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Veteran groups question success of VA suicide prevention campaign

Starting before Veterans Day, the campaign is an effort to expand and improve the Department of Veterans Affairs’ mental health resources, vet support groups say.

As suicides continue to rise among those on active duty as well as veterans, the Department of Veterans Affairs launched a suicide prevention ad campaign Oct. 26,  running the ads online and on television. Kim Burditt, who lost her brother to suicide after he retired from the Marine Corps, said the VA’s message is important, but suicide is “incredibly complex.”

“There’s no one fix that would intervene in a successful way every single time,” Burditt said.

The campaign, “Don’t Wait, Reach Out,” is part of the department’s response to an increase in death by suicide among military members, as reported by the Department of Defense in 2020. Despite the good intentions of the campaign, veteran resource groups outside the VA still believe the department could be doing more to support veterans’ mental health.

Burditt once worked for the VA in the hospice unit and now is senior manager at Tragedy Assistance Program for Survivors (TAPS), which helps family members of veterans who have died by suicide.

Burditt said that within the VA, it sometimes does feel like, “the left hand may not be in touch with the right hand,” and veterans need easier accessibility to available resources.

The DOD report showed an average of 17 veterans die every day by suicide, and the suicide rate increased 41.1% among active duty service members from 2015 to 2020. In 2020 alone, 580 members of the military died by suicide. 

Rafael Reyes, assistant campaign manager of the Ad Council, partnered with the VA on the project. He said the campaign came about “to try to eliminate the stigma of reaching out for help.”

The campaign depicts real veterans at their most vulnerable deciding to seek outside assistance. All of the Public Service Announcements direct viewers to a portal on the VA website, where they can select which issues they face and receive individualized guidance to available resources.

Burditt said that within the VA, it sometimes does feel like, “the left hand may not be in touch with the right hand,” and veterans need easier accessibility to available resources. 

The suicide rate among veterans in 2019 was 52% higher than among non-veterans according to a VA annual report. Reyes said the military culture hardens soldiers, creating a belief there is “weakness” in accessing mental health resources. 

He said the campaign will help to “bridge the gap between the veterans who need resources, and create a place where they could come together and find everything in one place.”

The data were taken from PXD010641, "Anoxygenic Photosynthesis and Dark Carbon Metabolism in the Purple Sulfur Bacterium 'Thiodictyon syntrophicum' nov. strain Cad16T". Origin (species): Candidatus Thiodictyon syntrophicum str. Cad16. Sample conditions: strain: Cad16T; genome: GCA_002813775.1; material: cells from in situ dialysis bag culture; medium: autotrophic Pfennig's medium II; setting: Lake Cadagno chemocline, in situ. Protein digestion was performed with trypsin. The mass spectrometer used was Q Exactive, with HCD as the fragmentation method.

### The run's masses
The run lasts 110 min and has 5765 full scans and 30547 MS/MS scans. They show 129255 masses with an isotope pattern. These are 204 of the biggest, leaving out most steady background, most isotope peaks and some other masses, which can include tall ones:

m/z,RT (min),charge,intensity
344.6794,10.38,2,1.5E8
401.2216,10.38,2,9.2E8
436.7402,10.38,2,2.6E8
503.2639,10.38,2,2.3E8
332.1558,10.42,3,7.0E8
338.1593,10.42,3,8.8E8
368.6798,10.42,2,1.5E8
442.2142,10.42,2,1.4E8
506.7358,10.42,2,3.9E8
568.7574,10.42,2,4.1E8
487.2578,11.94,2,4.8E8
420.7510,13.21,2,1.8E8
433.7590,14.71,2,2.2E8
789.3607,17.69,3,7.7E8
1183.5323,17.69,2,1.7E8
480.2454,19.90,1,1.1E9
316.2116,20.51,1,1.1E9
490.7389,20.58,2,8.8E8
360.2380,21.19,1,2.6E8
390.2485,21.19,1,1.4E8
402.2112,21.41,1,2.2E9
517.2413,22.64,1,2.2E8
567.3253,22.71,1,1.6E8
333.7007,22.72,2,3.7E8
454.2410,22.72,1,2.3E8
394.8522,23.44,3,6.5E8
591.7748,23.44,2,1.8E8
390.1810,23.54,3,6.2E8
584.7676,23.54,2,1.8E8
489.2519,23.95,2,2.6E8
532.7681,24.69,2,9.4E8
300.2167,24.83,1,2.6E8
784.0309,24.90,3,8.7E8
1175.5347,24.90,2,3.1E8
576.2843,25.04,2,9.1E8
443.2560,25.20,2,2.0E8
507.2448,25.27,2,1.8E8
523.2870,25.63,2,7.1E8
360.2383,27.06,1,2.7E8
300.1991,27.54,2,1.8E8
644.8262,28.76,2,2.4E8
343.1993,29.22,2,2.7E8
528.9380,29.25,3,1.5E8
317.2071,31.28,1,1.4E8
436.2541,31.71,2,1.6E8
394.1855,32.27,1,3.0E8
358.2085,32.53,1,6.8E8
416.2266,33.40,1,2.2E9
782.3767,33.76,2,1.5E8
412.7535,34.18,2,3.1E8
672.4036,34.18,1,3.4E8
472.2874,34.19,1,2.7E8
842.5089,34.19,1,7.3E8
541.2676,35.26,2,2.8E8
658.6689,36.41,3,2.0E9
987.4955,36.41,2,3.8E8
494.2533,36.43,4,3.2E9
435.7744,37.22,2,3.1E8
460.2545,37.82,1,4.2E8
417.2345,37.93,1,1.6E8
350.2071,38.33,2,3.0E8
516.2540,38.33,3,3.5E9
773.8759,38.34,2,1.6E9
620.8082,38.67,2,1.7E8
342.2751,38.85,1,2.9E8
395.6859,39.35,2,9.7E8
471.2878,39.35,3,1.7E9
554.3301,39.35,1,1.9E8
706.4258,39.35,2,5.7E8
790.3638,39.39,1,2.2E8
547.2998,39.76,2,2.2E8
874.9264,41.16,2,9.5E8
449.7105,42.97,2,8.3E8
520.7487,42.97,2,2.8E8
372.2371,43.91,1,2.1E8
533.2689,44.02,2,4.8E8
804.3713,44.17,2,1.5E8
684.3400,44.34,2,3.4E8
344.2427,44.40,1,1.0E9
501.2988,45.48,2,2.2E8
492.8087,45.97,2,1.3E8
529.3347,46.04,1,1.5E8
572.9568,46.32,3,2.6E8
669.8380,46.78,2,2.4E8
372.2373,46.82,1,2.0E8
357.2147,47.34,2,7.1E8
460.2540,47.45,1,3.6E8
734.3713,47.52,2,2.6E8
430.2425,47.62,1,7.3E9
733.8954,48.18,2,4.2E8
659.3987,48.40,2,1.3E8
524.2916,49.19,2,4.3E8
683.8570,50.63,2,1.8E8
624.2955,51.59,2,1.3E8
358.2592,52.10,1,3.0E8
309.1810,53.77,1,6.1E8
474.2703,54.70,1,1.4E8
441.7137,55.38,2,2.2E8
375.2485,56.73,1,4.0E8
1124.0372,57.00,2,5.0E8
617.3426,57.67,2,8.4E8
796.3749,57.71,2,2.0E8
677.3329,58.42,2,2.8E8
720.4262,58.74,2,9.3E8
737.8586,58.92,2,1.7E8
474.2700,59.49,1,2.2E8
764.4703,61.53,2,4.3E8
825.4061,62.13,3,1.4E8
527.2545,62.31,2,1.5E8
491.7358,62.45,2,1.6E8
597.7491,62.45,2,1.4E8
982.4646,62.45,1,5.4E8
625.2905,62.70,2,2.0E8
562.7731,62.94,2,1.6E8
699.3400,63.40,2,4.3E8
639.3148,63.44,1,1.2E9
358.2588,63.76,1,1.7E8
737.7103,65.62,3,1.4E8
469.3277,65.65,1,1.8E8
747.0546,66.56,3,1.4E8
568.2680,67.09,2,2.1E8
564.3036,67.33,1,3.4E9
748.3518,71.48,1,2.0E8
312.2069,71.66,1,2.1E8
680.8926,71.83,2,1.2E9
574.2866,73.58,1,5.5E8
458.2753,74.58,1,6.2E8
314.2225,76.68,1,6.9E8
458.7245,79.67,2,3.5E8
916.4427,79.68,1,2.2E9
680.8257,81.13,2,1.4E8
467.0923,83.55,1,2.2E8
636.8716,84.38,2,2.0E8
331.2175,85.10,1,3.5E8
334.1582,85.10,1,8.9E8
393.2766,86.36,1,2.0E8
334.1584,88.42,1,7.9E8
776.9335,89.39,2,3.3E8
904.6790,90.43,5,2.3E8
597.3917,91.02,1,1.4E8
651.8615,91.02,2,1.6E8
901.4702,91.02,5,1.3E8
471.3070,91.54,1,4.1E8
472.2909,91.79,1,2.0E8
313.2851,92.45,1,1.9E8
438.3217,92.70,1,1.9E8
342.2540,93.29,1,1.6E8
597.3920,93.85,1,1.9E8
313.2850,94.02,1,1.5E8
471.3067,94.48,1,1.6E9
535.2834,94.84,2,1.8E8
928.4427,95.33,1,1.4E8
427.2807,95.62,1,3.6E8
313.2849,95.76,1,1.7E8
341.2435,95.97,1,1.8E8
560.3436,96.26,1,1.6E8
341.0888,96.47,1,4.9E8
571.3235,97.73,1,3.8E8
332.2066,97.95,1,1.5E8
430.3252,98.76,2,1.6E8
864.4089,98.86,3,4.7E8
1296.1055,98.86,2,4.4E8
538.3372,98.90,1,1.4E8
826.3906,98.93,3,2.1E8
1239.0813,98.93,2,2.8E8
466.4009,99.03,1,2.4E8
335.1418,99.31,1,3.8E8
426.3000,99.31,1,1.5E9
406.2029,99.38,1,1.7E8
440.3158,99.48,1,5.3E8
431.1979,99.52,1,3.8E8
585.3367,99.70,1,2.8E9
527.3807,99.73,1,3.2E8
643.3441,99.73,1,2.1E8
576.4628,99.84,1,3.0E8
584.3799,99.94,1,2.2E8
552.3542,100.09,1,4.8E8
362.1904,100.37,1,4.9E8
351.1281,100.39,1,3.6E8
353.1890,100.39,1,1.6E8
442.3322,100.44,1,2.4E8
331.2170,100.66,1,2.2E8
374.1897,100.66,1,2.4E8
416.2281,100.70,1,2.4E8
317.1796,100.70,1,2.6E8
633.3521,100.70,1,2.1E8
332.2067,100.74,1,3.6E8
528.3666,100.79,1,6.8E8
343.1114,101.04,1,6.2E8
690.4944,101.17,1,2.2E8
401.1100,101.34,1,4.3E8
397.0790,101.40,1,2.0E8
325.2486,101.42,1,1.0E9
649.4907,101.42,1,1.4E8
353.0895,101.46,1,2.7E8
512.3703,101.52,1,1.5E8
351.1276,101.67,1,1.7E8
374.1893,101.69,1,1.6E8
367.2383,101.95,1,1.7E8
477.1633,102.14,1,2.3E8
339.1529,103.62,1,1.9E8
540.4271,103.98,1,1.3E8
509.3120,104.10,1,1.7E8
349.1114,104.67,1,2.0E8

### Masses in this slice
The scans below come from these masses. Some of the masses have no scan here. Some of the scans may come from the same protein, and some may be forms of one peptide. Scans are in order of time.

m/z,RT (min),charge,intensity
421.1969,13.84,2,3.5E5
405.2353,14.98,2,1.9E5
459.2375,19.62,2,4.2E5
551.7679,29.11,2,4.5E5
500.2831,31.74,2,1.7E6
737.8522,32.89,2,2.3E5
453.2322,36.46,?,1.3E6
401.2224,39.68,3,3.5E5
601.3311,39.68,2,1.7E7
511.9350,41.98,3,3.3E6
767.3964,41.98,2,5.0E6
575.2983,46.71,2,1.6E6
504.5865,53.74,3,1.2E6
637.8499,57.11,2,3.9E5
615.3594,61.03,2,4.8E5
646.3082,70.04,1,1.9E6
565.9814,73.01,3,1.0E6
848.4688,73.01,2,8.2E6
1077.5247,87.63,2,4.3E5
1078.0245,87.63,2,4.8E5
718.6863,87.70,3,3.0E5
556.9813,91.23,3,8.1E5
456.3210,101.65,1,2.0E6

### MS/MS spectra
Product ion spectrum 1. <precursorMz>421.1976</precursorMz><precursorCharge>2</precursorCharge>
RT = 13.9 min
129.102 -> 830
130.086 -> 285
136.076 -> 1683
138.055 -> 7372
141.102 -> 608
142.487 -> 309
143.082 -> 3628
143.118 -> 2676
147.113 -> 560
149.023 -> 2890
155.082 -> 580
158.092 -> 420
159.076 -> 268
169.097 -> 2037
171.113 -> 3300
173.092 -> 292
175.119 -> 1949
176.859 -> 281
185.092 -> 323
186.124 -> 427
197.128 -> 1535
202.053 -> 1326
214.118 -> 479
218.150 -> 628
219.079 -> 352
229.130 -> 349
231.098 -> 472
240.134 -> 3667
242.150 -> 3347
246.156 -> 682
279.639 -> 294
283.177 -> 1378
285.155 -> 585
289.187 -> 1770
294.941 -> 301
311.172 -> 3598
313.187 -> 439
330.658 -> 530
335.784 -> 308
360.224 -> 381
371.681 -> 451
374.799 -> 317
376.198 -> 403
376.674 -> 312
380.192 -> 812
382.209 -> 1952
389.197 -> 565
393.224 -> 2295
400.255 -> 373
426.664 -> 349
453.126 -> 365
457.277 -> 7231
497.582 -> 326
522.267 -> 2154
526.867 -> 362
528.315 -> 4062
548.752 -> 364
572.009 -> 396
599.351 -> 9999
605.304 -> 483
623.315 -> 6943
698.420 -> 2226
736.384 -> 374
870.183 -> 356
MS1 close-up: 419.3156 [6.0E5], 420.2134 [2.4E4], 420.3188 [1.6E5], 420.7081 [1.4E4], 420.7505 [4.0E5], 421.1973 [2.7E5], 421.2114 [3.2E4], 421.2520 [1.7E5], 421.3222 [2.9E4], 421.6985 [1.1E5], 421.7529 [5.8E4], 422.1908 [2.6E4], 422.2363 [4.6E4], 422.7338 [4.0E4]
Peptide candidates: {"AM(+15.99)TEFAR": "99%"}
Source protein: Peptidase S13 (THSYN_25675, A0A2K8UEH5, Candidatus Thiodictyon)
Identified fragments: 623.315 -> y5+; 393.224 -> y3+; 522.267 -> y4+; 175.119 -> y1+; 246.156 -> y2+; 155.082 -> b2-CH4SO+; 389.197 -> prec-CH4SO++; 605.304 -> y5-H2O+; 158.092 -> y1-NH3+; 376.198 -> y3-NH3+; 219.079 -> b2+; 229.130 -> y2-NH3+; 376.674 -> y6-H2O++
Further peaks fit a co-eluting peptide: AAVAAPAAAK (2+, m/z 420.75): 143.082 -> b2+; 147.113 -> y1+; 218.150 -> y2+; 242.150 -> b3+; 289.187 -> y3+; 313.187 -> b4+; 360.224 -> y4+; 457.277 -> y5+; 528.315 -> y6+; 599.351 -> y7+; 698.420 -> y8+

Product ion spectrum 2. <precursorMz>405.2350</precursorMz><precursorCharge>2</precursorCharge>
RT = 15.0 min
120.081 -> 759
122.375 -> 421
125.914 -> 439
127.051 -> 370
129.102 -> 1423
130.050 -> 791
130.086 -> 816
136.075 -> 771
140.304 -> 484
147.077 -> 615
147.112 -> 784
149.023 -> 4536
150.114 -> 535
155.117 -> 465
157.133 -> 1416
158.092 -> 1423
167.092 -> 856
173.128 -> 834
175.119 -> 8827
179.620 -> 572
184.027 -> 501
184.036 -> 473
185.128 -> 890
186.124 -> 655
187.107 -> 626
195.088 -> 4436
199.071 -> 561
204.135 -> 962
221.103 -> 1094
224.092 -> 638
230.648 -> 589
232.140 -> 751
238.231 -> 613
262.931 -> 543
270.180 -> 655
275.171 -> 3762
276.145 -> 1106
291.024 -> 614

COVID-19 and the war in Afghanistan have heavily affected veterans, said Diane McCall, who works as the Development Director at Mission22, an organization dedicated to providing resources to veterans and their families.

“It’s gone on so long, that they just feel more and more hopeless,” she said, and they struggle to seek the resources available to them. 

McCall said the VA suicide prevention campaign could be extremely helpful but doubts it will reach its intended audience. She had not heard of the campaign until The Wash contacted her, even though it was released weeks earlier.

Burditt had also not heard of the VA campaign until The Wash contacted her. She said her husband, a veteran, has had good experiences with the VA but acknowledged that sometimes resources are hard to access “because of its complexity.”

Many of the veterans who speak with McCall no longer trust the VA, she said, because of continued negative experiences and miscommunications. Many of these veterans would likely never see the ad campaign and therefore not receive the services it offered.

“We hear veterans reach out to us and say, ‘My VA is great,’ and then we have other ones reach out and tell us that they don’t think their VA is worth anything,” McCall said. “So it would be nice to see some continuity between them, where they were all getting that amazing support that they needed.”

While the VA works to provide more mental health resources, McCall said she wants veterans to know that outside services, like those available through Mission22, existed.

Burditt said the VA needs to work on their PR campaign to regain the trust of some veterans. She said that this ad campaign is one way that they are attempting to become more accessible. 

Reyes said that the campaign was designed to reach out to those who need it most, like young veterans and women. The DOD report inspired the campaign’s focus on young veterans after it reported 43% of active members who died by suicide in 2020 were between the ages of 20 and 24.

The VA also recognizes the importance of being accessible to veterans who re-enter civilian life but did not see combat or were not injured.

“[They] feel like they’re taking up space, and they’re not as deserving of help and services as other veterans,” Reyes said.

The VA will assess the initial success of the campaign as early as the end of this year, Reyes said. The ad campaign is projected to run for about a year, and Reyes hopes it will reach as many of the 23 million veterans in the U.S. as possible. 

Keely Bastow

Keely Bastow is a graduate student in Journalism and Public Affairs at American University's School of Communication. She is interested in international politics and is currently living in Washington D.C.

Hanna Holthaus

Hanna Holthaus is a Washington D.C. based journalist covering the Columbia Heights and Mount Pleasant neighborhoods for TheWash.

Holthaus is a graduate journalism student at American University with an emphasis in international journalism.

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